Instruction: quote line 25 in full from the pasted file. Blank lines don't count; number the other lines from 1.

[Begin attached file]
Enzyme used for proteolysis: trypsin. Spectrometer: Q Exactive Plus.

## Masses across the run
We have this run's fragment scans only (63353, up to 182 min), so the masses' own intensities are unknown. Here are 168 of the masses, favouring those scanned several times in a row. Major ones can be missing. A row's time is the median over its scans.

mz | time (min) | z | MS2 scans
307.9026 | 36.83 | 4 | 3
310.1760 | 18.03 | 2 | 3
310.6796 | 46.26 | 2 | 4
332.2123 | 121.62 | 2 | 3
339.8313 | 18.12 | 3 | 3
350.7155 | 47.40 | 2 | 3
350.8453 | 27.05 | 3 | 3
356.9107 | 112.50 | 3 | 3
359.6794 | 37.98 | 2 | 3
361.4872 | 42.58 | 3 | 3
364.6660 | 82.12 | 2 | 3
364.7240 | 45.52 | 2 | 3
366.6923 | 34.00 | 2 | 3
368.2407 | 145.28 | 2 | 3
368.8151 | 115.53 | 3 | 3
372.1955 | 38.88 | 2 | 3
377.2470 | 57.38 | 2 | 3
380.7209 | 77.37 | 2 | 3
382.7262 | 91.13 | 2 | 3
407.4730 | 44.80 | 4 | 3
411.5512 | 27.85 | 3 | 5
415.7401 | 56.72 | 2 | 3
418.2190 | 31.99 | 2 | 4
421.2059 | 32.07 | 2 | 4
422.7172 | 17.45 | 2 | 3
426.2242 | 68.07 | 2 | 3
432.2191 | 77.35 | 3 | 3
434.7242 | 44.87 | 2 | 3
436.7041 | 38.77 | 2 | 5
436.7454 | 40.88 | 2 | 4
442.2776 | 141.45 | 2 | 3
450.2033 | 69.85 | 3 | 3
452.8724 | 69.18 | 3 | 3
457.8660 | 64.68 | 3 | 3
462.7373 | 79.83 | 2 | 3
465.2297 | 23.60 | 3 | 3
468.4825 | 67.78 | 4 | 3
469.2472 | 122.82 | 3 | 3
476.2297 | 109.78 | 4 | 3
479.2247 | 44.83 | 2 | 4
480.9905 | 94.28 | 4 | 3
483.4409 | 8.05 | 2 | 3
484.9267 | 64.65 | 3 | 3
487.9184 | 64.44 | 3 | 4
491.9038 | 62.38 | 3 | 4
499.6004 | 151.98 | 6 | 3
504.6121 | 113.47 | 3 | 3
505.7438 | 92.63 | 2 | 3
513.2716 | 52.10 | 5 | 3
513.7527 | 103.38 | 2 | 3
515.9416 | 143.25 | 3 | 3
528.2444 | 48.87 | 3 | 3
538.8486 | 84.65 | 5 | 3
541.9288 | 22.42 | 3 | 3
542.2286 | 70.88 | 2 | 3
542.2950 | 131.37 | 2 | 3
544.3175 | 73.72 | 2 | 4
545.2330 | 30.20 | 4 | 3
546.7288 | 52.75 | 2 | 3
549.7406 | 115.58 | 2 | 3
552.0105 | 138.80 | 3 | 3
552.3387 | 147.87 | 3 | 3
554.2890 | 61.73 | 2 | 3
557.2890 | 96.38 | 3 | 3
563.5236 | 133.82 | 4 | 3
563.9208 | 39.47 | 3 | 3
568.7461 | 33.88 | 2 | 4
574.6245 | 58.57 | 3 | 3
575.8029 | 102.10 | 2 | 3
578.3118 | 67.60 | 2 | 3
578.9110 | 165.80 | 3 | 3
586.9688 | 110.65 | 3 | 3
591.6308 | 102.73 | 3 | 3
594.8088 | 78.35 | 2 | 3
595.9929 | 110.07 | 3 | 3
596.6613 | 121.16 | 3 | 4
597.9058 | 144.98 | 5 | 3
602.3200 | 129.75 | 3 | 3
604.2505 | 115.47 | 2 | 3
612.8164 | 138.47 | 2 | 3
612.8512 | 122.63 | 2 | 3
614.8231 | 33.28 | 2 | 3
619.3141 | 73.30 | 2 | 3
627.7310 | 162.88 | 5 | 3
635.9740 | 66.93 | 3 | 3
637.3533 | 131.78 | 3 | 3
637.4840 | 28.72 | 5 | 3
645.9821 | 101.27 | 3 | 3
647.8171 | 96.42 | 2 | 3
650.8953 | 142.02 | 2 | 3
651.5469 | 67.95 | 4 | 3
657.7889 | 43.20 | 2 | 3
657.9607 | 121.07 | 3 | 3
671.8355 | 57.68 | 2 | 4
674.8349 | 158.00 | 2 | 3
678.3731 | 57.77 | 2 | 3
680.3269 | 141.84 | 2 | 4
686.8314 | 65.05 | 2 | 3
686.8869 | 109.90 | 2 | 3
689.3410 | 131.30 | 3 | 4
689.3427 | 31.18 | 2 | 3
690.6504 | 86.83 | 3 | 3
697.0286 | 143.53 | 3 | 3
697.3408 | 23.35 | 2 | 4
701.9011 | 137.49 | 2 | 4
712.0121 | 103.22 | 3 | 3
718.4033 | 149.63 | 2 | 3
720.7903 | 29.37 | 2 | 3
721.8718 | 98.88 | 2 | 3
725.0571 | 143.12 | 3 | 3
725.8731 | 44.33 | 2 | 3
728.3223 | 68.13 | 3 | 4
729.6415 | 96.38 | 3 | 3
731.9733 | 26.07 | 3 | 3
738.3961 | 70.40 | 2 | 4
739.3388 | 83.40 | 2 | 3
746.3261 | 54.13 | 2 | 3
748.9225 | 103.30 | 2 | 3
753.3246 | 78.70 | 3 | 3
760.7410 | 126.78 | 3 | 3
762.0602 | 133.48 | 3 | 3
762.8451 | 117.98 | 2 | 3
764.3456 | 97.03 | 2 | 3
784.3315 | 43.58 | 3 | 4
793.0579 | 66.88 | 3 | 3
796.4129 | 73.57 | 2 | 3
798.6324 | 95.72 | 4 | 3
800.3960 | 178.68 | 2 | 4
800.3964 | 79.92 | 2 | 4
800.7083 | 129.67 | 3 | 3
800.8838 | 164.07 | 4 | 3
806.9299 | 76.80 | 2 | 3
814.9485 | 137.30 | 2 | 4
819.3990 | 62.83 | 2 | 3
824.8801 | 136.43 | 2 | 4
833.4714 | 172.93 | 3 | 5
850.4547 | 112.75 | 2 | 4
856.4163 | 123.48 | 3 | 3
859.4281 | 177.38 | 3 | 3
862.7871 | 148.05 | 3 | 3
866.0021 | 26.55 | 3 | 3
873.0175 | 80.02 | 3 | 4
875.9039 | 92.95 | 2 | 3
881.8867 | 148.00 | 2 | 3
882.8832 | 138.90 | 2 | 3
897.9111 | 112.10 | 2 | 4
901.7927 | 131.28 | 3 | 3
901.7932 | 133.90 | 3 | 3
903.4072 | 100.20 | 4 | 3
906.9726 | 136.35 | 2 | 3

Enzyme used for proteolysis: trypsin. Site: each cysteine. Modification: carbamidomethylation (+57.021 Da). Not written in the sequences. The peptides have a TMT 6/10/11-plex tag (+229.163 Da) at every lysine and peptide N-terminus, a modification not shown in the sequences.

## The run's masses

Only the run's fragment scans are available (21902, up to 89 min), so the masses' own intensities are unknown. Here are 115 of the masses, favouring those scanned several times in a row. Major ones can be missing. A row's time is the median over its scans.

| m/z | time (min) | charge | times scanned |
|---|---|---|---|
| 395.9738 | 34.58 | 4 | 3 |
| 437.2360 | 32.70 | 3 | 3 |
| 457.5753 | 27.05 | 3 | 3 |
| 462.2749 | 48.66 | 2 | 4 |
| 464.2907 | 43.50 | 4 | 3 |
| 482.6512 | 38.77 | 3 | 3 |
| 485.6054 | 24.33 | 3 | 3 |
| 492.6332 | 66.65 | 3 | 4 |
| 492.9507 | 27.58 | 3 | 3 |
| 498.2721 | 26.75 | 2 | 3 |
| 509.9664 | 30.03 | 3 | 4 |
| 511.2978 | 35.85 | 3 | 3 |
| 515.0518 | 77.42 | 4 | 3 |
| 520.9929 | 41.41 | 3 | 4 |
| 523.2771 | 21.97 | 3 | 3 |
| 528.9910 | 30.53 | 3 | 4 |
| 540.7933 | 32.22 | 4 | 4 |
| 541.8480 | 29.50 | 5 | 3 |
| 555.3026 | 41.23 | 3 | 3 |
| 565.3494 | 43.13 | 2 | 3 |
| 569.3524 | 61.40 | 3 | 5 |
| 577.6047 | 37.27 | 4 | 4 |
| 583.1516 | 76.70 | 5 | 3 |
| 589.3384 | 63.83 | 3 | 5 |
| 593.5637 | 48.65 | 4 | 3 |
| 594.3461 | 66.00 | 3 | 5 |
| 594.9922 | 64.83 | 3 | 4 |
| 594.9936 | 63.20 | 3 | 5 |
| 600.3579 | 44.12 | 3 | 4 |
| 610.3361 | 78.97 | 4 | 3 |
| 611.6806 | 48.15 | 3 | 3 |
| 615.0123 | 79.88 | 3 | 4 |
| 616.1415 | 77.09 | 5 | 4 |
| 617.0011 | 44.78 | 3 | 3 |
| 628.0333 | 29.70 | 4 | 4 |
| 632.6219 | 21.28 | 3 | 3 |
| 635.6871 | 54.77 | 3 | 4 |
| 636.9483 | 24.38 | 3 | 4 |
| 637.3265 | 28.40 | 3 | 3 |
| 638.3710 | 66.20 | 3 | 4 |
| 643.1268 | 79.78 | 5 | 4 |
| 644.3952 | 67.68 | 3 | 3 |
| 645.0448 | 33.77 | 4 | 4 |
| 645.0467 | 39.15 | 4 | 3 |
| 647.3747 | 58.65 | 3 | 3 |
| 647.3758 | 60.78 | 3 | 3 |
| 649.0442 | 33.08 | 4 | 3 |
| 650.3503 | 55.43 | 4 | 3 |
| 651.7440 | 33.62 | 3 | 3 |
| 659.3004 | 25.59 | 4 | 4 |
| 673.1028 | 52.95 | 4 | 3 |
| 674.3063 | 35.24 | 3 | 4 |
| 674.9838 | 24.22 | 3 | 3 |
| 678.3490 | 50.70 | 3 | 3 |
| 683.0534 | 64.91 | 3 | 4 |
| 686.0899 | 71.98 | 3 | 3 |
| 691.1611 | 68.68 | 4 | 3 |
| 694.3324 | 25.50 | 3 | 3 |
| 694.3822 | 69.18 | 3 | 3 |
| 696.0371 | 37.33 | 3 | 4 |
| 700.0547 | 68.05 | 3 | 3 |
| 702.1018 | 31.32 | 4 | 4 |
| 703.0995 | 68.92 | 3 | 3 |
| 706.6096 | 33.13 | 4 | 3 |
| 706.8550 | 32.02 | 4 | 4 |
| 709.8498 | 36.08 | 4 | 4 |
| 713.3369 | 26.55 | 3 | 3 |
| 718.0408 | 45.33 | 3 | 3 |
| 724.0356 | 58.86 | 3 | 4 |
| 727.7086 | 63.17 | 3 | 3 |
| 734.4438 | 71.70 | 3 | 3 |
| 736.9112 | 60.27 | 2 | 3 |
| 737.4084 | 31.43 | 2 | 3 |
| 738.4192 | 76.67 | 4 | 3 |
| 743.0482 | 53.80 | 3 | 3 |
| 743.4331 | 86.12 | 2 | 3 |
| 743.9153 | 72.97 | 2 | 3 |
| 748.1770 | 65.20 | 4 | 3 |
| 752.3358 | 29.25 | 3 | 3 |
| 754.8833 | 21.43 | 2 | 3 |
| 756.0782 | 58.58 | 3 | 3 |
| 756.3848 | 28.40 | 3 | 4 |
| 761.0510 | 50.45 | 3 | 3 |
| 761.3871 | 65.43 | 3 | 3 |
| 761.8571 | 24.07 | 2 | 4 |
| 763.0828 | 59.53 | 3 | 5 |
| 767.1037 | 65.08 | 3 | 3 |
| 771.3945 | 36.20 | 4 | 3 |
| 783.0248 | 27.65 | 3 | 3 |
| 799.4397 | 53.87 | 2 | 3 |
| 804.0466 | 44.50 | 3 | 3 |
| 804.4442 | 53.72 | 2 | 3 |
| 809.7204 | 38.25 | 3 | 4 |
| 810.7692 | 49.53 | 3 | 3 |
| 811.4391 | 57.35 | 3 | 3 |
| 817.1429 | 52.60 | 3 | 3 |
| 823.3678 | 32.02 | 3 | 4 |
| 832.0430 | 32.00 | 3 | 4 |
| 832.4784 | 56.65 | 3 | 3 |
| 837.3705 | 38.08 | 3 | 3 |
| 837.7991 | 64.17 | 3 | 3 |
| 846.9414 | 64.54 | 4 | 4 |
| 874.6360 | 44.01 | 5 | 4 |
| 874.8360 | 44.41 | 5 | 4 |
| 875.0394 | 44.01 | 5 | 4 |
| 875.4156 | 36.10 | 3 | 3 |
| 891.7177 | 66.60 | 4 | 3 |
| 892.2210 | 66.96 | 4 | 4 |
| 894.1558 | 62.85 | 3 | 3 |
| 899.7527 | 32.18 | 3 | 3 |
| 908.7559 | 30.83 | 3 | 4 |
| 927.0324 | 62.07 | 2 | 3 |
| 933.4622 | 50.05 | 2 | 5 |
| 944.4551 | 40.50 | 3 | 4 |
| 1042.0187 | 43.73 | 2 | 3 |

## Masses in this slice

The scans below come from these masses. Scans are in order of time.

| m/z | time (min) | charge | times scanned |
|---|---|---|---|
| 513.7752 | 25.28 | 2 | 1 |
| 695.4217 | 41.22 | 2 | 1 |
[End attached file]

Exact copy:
411.5512 | 27.85 | 3 | 5